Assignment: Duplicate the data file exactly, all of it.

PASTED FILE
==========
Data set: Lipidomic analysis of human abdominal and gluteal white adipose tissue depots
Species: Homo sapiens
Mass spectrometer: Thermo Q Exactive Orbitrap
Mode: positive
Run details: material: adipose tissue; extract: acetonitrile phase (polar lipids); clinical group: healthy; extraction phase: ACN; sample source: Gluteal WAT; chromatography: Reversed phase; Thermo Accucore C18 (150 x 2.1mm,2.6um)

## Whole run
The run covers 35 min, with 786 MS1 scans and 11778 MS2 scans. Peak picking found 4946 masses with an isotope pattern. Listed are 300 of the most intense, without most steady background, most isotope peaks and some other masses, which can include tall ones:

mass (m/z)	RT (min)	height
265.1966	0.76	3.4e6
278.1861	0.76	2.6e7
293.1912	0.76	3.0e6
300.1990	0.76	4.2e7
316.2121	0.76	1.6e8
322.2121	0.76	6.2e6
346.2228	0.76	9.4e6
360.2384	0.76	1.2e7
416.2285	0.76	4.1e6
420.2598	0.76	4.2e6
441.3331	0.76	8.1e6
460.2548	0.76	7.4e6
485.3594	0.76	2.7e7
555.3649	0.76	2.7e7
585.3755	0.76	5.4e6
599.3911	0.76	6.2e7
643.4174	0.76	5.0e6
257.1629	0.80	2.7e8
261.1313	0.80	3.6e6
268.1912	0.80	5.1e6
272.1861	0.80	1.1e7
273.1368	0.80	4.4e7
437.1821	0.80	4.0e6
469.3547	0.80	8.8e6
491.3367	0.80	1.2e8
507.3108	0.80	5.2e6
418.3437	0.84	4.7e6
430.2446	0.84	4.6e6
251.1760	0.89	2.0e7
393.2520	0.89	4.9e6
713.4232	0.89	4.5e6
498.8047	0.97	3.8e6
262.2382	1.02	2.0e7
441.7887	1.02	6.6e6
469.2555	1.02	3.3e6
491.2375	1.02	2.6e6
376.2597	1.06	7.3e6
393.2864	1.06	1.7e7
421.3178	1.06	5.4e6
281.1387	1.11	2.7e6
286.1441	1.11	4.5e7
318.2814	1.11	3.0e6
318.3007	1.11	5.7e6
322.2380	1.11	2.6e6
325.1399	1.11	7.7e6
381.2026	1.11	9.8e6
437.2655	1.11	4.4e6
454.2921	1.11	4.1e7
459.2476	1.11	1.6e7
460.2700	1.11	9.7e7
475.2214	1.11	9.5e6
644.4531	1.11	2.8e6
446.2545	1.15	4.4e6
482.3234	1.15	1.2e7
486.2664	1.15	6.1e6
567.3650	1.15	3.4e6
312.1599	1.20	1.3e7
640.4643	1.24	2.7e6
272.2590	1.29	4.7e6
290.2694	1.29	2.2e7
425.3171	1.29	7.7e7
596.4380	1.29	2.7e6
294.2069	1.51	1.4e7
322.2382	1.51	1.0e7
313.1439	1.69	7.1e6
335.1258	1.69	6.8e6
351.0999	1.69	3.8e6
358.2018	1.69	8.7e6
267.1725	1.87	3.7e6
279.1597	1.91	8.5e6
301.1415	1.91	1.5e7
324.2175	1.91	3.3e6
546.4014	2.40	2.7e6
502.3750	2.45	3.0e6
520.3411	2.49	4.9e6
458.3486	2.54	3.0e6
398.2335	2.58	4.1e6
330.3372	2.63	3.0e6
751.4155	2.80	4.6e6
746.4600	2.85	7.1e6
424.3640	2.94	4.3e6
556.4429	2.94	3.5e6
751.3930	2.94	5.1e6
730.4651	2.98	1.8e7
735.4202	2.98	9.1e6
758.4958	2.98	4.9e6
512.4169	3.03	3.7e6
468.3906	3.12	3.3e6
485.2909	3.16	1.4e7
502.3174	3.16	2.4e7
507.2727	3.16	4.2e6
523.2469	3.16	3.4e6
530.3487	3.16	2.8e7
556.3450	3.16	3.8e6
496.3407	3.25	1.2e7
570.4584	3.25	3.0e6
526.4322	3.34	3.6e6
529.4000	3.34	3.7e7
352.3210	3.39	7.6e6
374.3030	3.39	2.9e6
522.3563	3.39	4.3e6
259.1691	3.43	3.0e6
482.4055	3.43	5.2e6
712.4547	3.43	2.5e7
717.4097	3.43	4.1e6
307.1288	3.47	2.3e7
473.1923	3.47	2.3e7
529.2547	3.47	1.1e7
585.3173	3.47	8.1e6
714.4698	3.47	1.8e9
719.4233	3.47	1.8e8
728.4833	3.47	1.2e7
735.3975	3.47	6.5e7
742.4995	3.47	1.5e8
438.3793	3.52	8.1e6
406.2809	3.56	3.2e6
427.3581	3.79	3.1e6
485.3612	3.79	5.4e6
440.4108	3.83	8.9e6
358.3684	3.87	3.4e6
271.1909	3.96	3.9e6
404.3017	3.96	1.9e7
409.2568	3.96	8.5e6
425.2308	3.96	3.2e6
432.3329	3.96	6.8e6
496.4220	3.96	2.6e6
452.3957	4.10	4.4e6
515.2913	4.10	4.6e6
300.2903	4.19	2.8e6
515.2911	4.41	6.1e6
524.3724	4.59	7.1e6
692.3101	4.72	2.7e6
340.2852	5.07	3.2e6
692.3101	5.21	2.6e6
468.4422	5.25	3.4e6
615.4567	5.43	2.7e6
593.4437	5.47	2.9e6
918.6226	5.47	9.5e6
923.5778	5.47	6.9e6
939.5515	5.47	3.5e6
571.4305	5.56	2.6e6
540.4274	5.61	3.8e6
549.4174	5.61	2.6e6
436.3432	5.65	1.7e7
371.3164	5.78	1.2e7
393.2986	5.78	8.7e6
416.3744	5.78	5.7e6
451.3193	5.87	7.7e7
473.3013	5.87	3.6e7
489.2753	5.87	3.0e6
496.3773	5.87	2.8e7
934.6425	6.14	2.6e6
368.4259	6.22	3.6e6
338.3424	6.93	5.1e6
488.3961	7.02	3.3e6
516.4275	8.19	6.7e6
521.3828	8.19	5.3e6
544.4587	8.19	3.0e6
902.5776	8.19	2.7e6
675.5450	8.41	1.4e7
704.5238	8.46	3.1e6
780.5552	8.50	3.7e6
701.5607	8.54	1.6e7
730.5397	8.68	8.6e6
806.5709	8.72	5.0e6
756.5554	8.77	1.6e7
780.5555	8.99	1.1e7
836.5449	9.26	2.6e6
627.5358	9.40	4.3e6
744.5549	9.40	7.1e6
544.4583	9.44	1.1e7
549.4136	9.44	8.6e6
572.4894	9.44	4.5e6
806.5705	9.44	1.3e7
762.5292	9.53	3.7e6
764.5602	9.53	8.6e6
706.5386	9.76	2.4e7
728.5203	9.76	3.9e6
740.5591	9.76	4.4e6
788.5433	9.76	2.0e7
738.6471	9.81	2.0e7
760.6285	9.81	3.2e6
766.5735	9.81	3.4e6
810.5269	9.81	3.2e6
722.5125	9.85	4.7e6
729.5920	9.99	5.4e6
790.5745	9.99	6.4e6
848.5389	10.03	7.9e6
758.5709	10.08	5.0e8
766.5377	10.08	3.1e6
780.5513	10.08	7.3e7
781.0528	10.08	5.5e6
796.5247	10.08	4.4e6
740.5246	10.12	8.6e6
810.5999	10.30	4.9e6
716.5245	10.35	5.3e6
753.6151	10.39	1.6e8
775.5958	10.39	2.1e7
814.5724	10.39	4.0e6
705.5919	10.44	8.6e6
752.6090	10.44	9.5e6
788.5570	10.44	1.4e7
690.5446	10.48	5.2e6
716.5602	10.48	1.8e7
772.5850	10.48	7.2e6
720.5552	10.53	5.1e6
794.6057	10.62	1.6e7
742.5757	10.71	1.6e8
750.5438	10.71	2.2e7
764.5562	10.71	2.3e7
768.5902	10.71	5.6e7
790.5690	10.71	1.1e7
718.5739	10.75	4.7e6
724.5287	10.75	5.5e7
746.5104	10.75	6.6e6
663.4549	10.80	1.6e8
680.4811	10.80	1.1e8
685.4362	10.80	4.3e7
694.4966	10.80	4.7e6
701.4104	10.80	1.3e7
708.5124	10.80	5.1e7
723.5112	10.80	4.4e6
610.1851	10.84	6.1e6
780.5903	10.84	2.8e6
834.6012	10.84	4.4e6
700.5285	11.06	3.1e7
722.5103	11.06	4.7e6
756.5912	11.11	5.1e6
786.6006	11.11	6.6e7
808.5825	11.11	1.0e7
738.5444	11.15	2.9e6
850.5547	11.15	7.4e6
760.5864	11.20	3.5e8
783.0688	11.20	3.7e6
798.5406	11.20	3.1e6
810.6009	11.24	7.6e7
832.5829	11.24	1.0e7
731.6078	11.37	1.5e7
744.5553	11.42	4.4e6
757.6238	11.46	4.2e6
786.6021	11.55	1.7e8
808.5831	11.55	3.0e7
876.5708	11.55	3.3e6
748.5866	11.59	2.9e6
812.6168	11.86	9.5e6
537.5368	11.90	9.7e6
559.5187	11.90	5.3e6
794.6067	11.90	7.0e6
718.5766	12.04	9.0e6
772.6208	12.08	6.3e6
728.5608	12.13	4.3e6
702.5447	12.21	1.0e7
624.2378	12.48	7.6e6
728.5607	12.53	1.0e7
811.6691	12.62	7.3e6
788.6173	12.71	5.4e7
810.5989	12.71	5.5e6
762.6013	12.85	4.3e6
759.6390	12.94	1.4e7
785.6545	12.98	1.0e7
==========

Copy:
Data set: Lipidomic analysis of human abdominal and gluteal white adipose tissue depots
Species: Homo sapiens
Mass spectrometer: Thermo Q Exactive Orbitrap
Mode: positive
Run details: material: adipose tissue; extract: acetonitrile phase (polar lipids); clinical group: healthy; extraction phase: ACN; sample source: Gluteal WAT; chromatography: Reversed phase; Thermo Accucore C18 (150 x 2.1mm,2.6um)

## Whole run
The run covers 35 min, with 786 MS1 scans and 11778 MS2 scans. Peak picking found 4946 masses with an isotope pattern. Listed are 300 of the most intense, without most steady background, most isotope peaks and some other masses, which can include tall ones:

mass (m/z)	RT (min)	height
265.1966	0.76	3.4e6
278.1861	0.76	2.6e7
293.1912	0.76	3.0e6
300.1990	0.76	4.2e7
316.2121	0.76	1.6e8
322.2121	0.76	6.2e6
346.2228	0.76	9.4e6
360.2384	0.76	1.2e7
416.2285	0.76	4.1e6
420.2598	0.76	4.2e6
441.3331	0.76	8.1e6
460.2548	0.76	7.4e6
485.3594	0.76	2.7e7
555.3649	0.76	2.7e7
585.3755	0.76	5.4e6
599.3911	0.76	6.2e7
643.4174	0.76	5.0e6
257.1629	0.80	2.7e8
261.1313	0.80	3.6e6
268.1912	0.80	5.1e6
272.1861	0.80	1.1e7
273.1368	0.80	4.4e7
437.1821	0.80	4.0e6
469.3547	0.80	8.8e6
491.3367	0.80	1.2e8
507.3108	0.80	5.2e6
418.3437	0.84	4.7e6
430.2446	0.84	4.6e6
251.1760	0.89	2.0e7
393.2520	0.89	4.9e6
713.4232	0.89	4.5e6
498.8047	0.97	3.8e6
262.2382	1.02	2.0e7
441.7887	1.02	6.6e6
469.2555	1.02	3.3e6
491.2375	1.02	2.6e6
376.2597	1.06	7.3e6
393.2864	1.06	1.7e7
421.3178	1.06	5.4e6
281.1387	1.11	2.7e6
286.1441	1.11	4.5e7
318.2814	1.11	3.0e6
318.3007	1.11	5.7e6
322.2380	1.11	2.6e6
325.1399	1.11	7.7e6
381.2026	1.11	9.8e6
437.2655	1.11	4.4e6
454.2921	1.11	4.1e7
459.2476	1.11	1.6e7
460.2700	1.11	9.7e7
475.2214	1.11	9.5e6
644.4531	1.11	2.8e6
446.2545	1.15	4.4e6
482.3234	1.15	1.2e7
486.2664	1.15	6.1e6
567.3650	1.15	3.4e6
312.1599	1.20	1.3e7
640.4643	1.24	2.7e6
272.2590	1.29	4.7e6
290.2694	1.29	2.2e7
425.3171	1.29	7.7e7
596.4380	1.29	2.7e6
294.2069	1.51	1.4e7
322.2382	1.51	1.0e7
313.1439	1.69	7.1e6
335.1258	1.69	6.8e6
351.0999	1.69	3.8e6
358.2018	1.69	8.7e6
267.1725	1.87	3.7e6
279.1597	1.91	8.5e6
301.1415	1.91	1.5e7
324.2175	1.91	3.3e6
546.4014	2.40	2.7e6
502.3750	2.45	3.0e6
520.3411	2.49	4.9e6
458.3486	2.54	3.0e6
398.2335	2.58	4.1e6
330.3372	2.63	3.0e6
751.4155	2.80	4.6e6
746.4600	2.85	7.1e6
424.3640	2.94	4.3e6
556.4429	2.94	3.5e6
751.3930	2.94	5.1e6
730.4651	2.98	1.8e7
735.4202	2.98	9.1e6
758.4958	2.98	4.9e6
512.4169	3.03	3.7e6
468.3906	3.12	3.3e6
485.2909	3.16	1.4e7
502.3174	3.16	2.4e7
507.2727	3.16	4.2e6
523.2469	3.16	3.4e6
530.3487	3.16	2.8e7
556.3450	3.16	3.8e6
496.3407	3.25	1.2e7
570.4584	3.25	3.0e6
526.4322	3.34	3.6e6
529.4000	3.34	3.7e7
352.3210	3.39	7.6e6
374.3030	3.39	2.9e6
522.3563	3.39	4.3e6
259.1691	3.43	3.0e6
482.4055	3.43	5.2e6
712.4547	3.43	2.5e7
717.4097	3.43	4.1e6
307.1288	3.47	2.3e7
473.1923	3.47	2.3e7
529.2547	3.47	1.1e7
585.3173	3.47	8.1e6
714.4698	3.47	1.8e9
719.4233	3.47	1.8e8
728.4833	3.47	1.2e7
735.3975	3.47	6.5e7
742.4995	3.47	1.5e8
438.3793	3.52	8.1e6
406.2809	3.56	3.2e6
427.3581	3.79	3.1e6
485.3612	3.79	5.4e6
440.4108	3.83	8.9e6
358.3684	3.87	3.4e6
271.1909	3.96	3.9e6
404.3017	3.96	1.9e7
409.2568	3.96	8.5e6
425.2308	3.96	3.2e6
432.3329	3.96	6.8e6
496.4220	3.96	2.6e6
452.3957	4.10	4.4e6
515.2913	4.10	4.6e6
300.2903	4.19	2.8e6
515.2911	4.41	6.1e6
524.3724	4.59	7.1e6
692.3101	4.72	2.7e6
340.2852	5.07	3.2e6
692.3101	5.21	2.6e6
468.4422	5.25	3.4e6
615.4567	5.43	2.7e6
593.4437	5.47	2.9e6
918.6226	5.47	9.5e6
923.5778	5.47	6.9e6
939.5515	5.47	3.5e6
571.4305	5.56	2.6e6
540.4274	5.61	3.8e6
549.4174	5.61	2.6e6
436.3432	5.65	1.7e7
371.3164	5.78	1.2e7
393.2986	5.78	8.7e6
416.3744	5.78	5.7e6
451.3193	5.87	7.7e7
473.3013	5.87	3.6e7
489.2753	5.87	3.0e6
496.3773	5.87	2.8e7
934.6425	6.14	2.6e6
368.4259	6.22	3.6e6
338.3424	6.93	5.1e6
488.3961	7.02	3.3e6
516.4275	8.19	6.7e6
521.3828	8.19	5.3e6
544.4587	8.19	3.0e6
902.5776	8.19	2.7e6
675.5450	8.41	1.4e7
704.5238	8.46	3.1e6
780.5552	8.50	3.7e6
701.5607	8.54	1.6e7
730.5397	8.68	8.6e6
806.5709	8.72	5.0e6
756.5554	8.77	1.6e7
780.5555	8.99	1.1e7
836.5449	9.26	2.6e6
627.5358	9.40	4.3e6
744.5549	9.40	7.1e6
544.4583	9.44	1.1e7
549.4136	9.44	8.6e6
572.4894	9.44	4.5e6
806.5705	9.44	1.3e7
762.5292	9.53	3.7e6
764.5602	9.53	8.6e6
706.5386	9.76	2.4e7
728.5203	9.76	3.9e6
740.5591	9.76	4.4e6
788.5433	9.76	2.0e7
738.6471	9.81	2.0e7
760.6285	9.81	3.2e6
766.5735	9.81	3.4e6
810.5269	9.81	3.2e6
722.5125	9.85	4.7e6
729.5920	9.99	5.4e6
790.5745	9.99	6.4e6
848.5389	10.03	7.9e6
758.5709	10.08	5.0e8
766.5377	10.08	3.1e6
780.5513	10.08	7.3e7
781.0528	10.08	5.5e6
796.5247	10.08	4.4e6
740.5246	10.12	8.6e6
810.5999	10.30	4.9e6
716.5245	10.35	5.3e6
753.6151	10.39	1.6e8
775.5958	10.39	2.1e7
814.5724	10.39	4.0e6
705.5919	10.44	8.6e6
752.6090	10.44	9.5e6
788.5570	10.44	1.4e7
690.5446	10.48	5.2e6
716.5602	10.48	1.8e7
772.5850	10.48	7.2e6
720.5552	10.53	5.1e6
794.6057	10.62	1.6e7
742.5757	10.71	1.6e8
750.5438	10.71	2.2e7
764.5562	10.71	2.3e7
768.5902	10.71	5.6e7
790.5690	10.71	1.1e7
718.5739	10.75	4.7e6
724.5287	10.75	5.5e7
746.5104	10.75	6.6e6
663.4549	10.80	1.6e8
680.4811	10.80	1.1e8
685.4362	10.80	4.3e7
694.4966	10.80	4.7e6
701.4104	10.80	1.3e7
708.5124	10.80	5.1e7
723.5112	10.80	4.4e6
610.1851	10.84	6.1e6
780.5903	10.84	2.8e6
834.6012	10.84	4.4e6
700.5285	11.06	3.1e7
722.5103	11.06	4.7e6
756.5912	11.11	5.1e6
786.6006	11.11	6.6e7
808.5825	11.11	1.0e7
738.5444	11.15	2.9e6
850.5547	11.15	7.4e6
760.5864	11.20	3.5e8
783.0688	11.20	3.7e6
798.5406	11.20	3.1e6
810.6009	11.24	7.6e7
832.5829	11.24	1.0e7
731.6078	11.37	1.5e7
744.5553	11.42	4.4e6
757.6238	11.46	4.2e6
786.6021	11.55	1.7e8
808.5831	11.55	3.0e7
876.5708	11.55	3.3e6
748.5866	11.59	2.9e6
812.6168	11.86	9.5e6
537.5368	11.90	9.7e6
559.5187	11.90	5.3e6
794.6067	11.90	7.0e6
718.5766	12.04	9.0e6
772.6208	12.08	6.3e6
728.5608	12.13	4.3e6
702.5447	12.21	1.0e7
624.2378	12.48	7.6e6
728.5607	12.53	1.0e7
811.6691	12.62	7.3e6
788.6173	12.71	5.4e7
810.5989	12.71	5.5e6
762.6013	12.85	4.3e6
759.6390	12.94	1.4e7
785.6545	12.98	1.0e7